The ZDHC Foundation oversees the implementation of the ZDHC Roadmap to Zero Programme, a collaboration of major fashion brands, value chain affiliates and associations. Together, we drive the global implementation of safer chemical management practices. Our Mission is to enable the textile, apparel and footwear industries to implement sustainable chemical management best practice across the value chain through collaborative engagement, standard-setting, and implementation.
Q: What are the highlights from your work over the past year?
Back in 2018, we began to look into the chemical management aspect, during the MMCF fibre production. Given the importance of fibre production in terms of environmental impact and circularity of the industry, the Roadmap to Zero Programme expanded its content scope to include fibre and raw material production. We have been working in a collaborative approach to develop a clear framework of guidelines for wastewater, sludge, waste and air emissions for MMCF production and for process by-product recovery rates. For now, the focus is on the production of MMCF (dissolving pulp production process will be considered at a later stage). Follow our progress here.
Q: How is your project / initiative contributing to the Sustainable Development Goals?
Our Vision is the widespread implementation of sustainable chemistry, driving innovations and best practices in textile, apparel and footwear industries to protect consumers, workers and the environment. This vision is directly related to several of the UN Sustainable Development Goals, in particular, the Goals related to Health, Water, Sustainable Consumption, and Climate Change. We feel that we can best impact these goals by the collaborative setting of guidance around good chemical management and limits for wastewater, sludge, and air emissions and expectations for process by-product recovery rates, during fibre production while calling for continued further research into processes for MMCF production using less hazardous chemicals.
Q: What inspires and excites you to produce/use/work with this particular fiber/material?
The willingness of representatives from manufacturing, brands, government, and non-government organisations to all sit together to discuss how we can collaborate has been exciting and is the best way to move forward.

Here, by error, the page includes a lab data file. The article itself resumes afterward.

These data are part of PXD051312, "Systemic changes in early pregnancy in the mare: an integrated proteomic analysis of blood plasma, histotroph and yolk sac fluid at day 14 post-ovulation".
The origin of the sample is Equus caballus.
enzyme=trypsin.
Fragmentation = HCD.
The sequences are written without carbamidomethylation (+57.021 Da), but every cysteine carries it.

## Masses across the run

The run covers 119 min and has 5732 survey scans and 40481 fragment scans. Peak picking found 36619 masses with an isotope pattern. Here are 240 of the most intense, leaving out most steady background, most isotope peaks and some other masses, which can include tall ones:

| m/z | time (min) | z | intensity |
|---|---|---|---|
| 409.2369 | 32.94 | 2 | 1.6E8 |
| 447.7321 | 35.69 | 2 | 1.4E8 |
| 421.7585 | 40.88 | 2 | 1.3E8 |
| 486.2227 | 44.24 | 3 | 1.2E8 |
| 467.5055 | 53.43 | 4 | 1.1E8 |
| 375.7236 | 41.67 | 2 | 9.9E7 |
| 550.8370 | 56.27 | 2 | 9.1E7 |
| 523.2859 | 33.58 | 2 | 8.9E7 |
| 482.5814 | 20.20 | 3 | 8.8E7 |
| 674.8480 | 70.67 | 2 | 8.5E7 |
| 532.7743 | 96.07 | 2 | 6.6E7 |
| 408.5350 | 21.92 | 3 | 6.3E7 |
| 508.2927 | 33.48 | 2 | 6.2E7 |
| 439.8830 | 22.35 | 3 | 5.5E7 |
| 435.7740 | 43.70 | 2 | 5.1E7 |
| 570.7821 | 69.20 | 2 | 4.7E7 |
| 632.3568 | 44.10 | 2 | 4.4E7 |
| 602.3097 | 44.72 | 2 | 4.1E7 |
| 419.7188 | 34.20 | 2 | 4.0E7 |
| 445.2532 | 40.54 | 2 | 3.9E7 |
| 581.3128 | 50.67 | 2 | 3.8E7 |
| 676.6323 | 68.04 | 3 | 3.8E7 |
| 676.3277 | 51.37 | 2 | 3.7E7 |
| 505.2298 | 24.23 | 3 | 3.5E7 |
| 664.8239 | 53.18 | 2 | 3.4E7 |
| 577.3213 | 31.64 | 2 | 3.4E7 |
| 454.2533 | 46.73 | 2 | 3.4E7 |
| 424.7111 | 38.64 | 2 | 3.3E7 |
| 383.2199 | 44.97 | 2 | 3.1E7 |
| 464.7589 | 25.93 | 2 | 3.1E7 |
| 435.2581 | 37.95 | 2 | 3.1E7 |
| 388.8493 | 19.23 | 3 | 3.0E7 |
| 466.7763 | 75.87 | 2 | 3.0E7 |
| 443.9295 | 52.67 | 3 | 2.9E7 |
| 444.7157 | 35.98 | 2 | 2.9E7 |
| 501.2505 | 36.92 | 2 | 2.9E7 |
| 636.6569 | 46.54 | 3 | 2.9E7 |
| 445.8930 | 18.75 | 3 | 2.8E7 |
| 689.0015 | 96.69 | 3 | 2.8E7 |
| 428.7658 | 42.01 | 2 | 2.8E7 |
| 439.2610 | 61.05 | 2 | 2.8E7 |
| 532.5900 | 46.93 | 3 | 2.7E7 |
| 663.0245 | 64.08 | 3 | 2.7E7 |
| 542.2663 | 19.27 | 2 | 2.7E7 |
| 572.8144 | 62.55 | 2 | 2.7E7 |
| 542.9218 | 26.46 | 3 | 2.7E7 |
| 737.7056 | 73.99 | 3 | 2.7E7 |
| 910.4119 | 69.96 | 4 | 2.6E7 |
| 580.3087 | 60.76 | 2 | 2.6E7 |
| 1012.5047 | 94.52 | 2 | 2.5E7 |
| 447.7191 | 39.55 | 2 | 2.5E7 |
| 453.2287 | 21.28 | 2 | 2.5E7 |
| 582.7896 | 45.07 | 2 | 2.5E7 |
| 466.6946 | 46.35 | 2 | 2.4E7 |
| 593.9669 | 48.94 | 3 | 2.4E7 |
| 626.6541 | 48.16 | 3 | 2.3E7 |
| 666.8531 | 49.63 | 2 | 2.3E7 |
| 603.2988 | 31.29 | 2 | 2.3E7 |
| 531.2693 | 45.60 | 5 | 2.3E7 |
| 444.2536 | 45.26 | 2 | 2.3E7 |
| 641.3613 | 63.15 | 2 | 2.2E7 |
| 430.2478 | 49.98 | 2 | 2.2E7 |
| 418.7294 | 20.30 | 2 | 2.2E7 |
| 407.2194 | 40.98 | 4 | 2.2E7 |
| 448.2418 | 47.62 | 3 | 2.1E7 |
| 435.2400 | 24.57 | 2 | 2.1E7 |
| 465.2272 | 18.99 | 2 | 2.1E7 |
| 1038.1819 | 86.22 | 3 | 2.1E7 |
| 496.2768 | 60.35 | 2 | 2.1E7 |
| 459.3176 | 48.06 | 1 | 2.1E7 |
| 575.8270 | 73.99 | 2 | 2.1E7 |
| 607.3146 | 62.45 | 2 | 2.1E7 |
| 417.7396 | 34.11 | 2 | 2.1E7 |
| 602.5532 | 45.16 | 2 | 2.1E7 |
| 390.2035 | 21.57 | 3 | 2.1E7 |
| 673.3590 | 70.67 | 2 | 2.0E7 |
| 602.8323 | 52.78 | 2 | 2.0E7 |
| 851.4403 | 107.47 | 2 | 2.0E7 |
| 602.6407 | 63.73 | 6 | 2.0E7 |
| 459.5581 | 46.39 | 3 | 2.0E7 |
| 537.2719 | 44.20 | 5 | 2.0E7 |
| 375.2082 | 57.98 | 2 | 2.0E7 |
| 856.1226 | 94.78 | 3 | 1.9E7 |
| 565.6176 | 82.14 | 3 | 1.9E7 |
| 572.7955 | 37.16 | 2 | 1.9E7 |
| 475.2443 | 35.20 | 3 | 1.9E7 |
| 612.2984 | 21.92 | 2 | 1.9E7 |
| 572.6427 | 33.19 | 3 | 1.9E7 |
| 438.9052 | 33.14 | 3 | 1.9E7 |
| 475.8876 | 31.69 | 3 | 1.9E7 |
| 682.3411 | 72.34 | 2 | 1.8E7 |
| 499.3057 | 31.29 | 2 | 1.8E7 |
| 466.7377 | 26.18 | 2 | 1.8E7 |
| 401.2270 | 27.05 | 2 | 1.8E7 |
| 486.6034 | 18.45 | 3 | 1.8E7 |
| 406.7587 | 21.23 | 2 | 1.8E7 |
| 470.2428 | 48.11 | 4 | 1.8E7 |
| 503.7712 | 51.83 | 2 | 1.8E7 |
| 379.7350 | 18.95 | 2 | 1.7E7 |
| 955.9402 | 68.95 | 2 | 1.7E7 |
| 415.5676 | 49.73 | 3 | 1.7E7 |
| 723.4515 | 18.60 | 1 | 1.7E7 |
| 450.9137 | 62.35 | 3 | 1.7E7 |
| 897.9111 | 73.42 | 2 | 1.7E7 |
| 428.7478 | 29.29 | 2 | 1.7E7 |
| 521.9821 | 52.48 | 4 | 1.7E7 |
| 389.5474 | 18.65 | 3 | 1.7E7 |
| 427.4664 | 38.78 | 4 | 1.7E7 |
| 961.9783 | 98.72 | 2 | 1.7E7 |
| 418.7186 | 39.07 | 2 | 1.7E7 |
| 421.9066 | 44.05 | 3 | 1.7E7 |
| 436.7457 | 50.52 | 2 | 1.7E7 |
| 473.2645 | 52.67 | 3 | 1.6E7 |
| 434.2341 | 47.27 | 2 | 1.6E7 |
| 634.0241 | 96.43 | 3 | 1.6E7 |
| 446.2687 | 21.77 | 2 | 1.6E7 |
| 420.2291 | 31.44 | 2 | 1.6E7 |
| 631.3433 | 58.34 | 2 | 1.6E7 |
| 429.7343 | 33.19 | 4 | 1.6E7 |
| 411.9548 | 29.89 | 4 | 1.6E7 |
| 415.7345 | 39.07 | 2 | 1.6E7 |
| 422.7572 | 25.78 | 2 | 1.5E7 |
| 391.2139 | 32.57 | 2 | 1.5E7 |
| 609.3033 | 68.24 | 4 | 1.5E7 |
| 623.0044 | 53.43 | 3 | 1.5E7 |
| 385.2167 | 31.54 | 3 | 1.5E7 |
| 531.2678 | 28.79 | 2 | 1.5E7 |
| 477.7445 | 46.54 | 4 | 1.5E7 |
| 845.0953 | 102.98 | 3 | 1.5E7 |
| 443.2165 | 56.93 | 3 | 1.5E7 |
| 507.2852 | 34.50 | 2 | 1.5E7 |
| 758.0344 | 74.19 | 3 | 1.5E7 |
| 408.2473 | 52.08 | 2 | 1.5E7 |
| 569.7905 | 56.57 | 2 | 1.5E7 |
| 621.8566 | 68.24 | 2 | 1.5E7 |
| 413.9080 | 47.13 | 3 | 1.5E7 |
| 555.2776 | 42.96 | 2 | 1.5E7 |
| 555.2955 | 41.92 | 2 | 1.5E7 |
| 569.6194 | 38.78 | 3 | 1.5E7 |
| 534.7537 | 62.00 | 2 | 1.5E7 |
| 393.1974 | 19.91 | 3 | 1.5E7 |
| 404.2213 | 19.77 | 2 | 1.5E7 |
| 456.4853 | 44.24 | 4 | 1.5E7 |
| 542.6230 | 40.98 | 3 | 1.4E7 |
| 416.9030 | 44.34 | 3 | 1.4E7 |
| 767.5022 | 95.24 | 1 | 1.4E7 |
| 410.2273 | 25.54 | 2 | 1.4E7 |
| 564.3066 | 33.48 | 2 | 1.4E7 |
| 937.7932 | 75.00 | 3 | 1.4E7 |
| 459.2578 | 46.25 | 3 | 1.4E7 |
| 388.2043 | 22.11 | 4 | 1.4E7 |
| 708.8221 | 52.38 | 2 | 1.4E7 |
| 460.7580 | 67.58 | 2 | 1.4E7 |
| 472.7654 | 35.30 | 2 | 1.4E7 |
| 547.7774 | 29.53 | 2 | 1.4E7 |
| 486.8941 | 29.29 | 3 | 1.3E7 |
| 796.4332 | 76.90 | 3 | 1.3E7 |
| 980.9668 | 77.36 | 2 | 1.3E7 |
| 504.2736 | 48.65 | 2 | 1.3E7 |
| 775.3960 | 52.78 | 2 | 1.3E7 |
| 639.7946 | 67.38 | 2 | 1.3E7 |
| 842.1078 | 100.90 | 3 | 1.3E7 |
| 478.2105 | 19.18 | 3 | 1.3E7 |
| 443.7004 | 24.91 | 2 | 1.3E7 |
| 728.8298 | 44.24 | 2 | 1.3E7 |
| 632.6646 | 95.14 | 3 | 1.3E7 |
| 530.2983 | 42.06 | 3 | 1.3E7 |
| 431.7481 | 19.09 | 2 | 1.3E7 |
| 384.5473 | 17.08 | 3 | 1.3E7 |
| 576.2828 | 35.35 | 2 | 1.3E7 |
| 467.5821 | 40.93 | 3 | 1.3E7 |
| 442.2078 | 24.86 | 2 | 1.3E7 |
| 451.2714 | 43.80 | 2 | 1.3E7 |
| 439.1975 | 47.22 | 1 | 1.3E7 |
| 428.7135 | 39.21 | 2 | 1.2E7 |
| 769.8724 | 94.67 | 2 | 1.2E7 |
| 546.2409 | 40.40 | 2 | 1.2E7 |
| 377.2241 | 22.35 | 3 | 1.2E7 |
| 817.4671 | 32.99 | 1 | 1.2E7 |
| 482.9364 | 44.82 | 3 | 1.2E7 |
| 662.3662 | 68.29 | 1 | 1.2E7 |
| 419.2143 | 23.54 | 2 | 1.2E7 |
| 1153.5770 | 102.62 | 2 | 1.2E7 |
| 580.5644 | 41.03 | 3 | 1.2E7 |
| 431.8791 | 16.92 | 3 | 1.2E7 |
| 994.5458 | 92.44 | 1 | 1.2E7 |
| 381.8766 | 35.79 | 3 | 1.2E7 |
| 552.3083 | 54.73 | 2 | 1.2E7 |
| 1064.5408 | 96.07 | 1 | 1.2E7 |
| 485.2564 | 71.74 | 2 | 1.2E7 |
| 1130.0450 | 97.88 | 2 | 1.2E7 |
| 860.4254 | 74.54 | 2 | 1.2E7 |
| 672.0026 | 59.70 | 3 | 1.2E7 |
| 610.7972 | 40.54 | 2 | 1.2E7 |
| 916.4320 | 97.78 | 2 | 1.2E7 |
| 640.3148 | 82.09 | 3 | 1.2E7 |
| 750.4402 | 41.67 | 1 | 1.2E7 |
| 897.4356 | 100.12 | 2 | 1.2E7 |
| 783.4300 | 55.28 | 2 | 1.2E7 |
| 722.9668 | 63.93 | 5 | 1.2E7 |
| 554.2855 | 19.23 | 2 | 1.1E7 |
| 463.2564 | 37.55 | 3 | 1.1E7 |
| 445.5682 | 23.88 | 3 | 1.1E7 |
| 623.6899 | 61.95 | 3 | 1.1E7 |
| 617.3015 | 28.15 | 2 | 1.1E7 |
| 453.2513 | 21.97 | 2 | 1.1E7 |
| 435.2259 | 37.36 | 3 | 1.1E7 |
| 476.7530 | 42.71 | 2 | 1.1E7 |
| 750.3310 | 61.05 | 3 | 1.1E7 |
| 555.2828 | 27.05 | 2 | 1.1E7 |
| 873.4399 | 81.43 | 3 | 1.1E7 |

On the technical front, it’s exciting to see the landscape of MMCF expanding to innovations featuring the use of recycled materials and by-products of non-textile industries.
Personally, what inspires me the most, it’s to have the possibility of having a positive impact on this growing sector of the industry (MMCF). Especially when it comes to working to develop tools intended to facilitate the transition to a more sustainable way of production.
Q: What are the biggest challenges you face in your work?
One of the biggest challenges for us so far has been to establish standards in order to secure the quality of the data we collect from our tools. In the case of MMCF, the challenge was to work on the understanding of the different laboratory testing possibilities around the globe and its comparability when it comes to the results for different parameters. We consider this to be one of the keys to obtaining quality and comparable data.
Q: Does your project / initiative have any specific goals or targets for the next year?
Looking at 2020 exciting times are ahead for us. When it comes to the ZDHC work on MMCF, we expect to release our set of guidelines to address the discharge of hazardous chemicals in wastewater, air, and sludge and of course also the resource recovery expectation that begins to address the circular aspect of the production with our ‘best practices’ guidelines.
Q: What are the top three priority SDGs being addressed by your project / initiative?
The top are Health, Water, Sustainable Consumption, and Climate Change.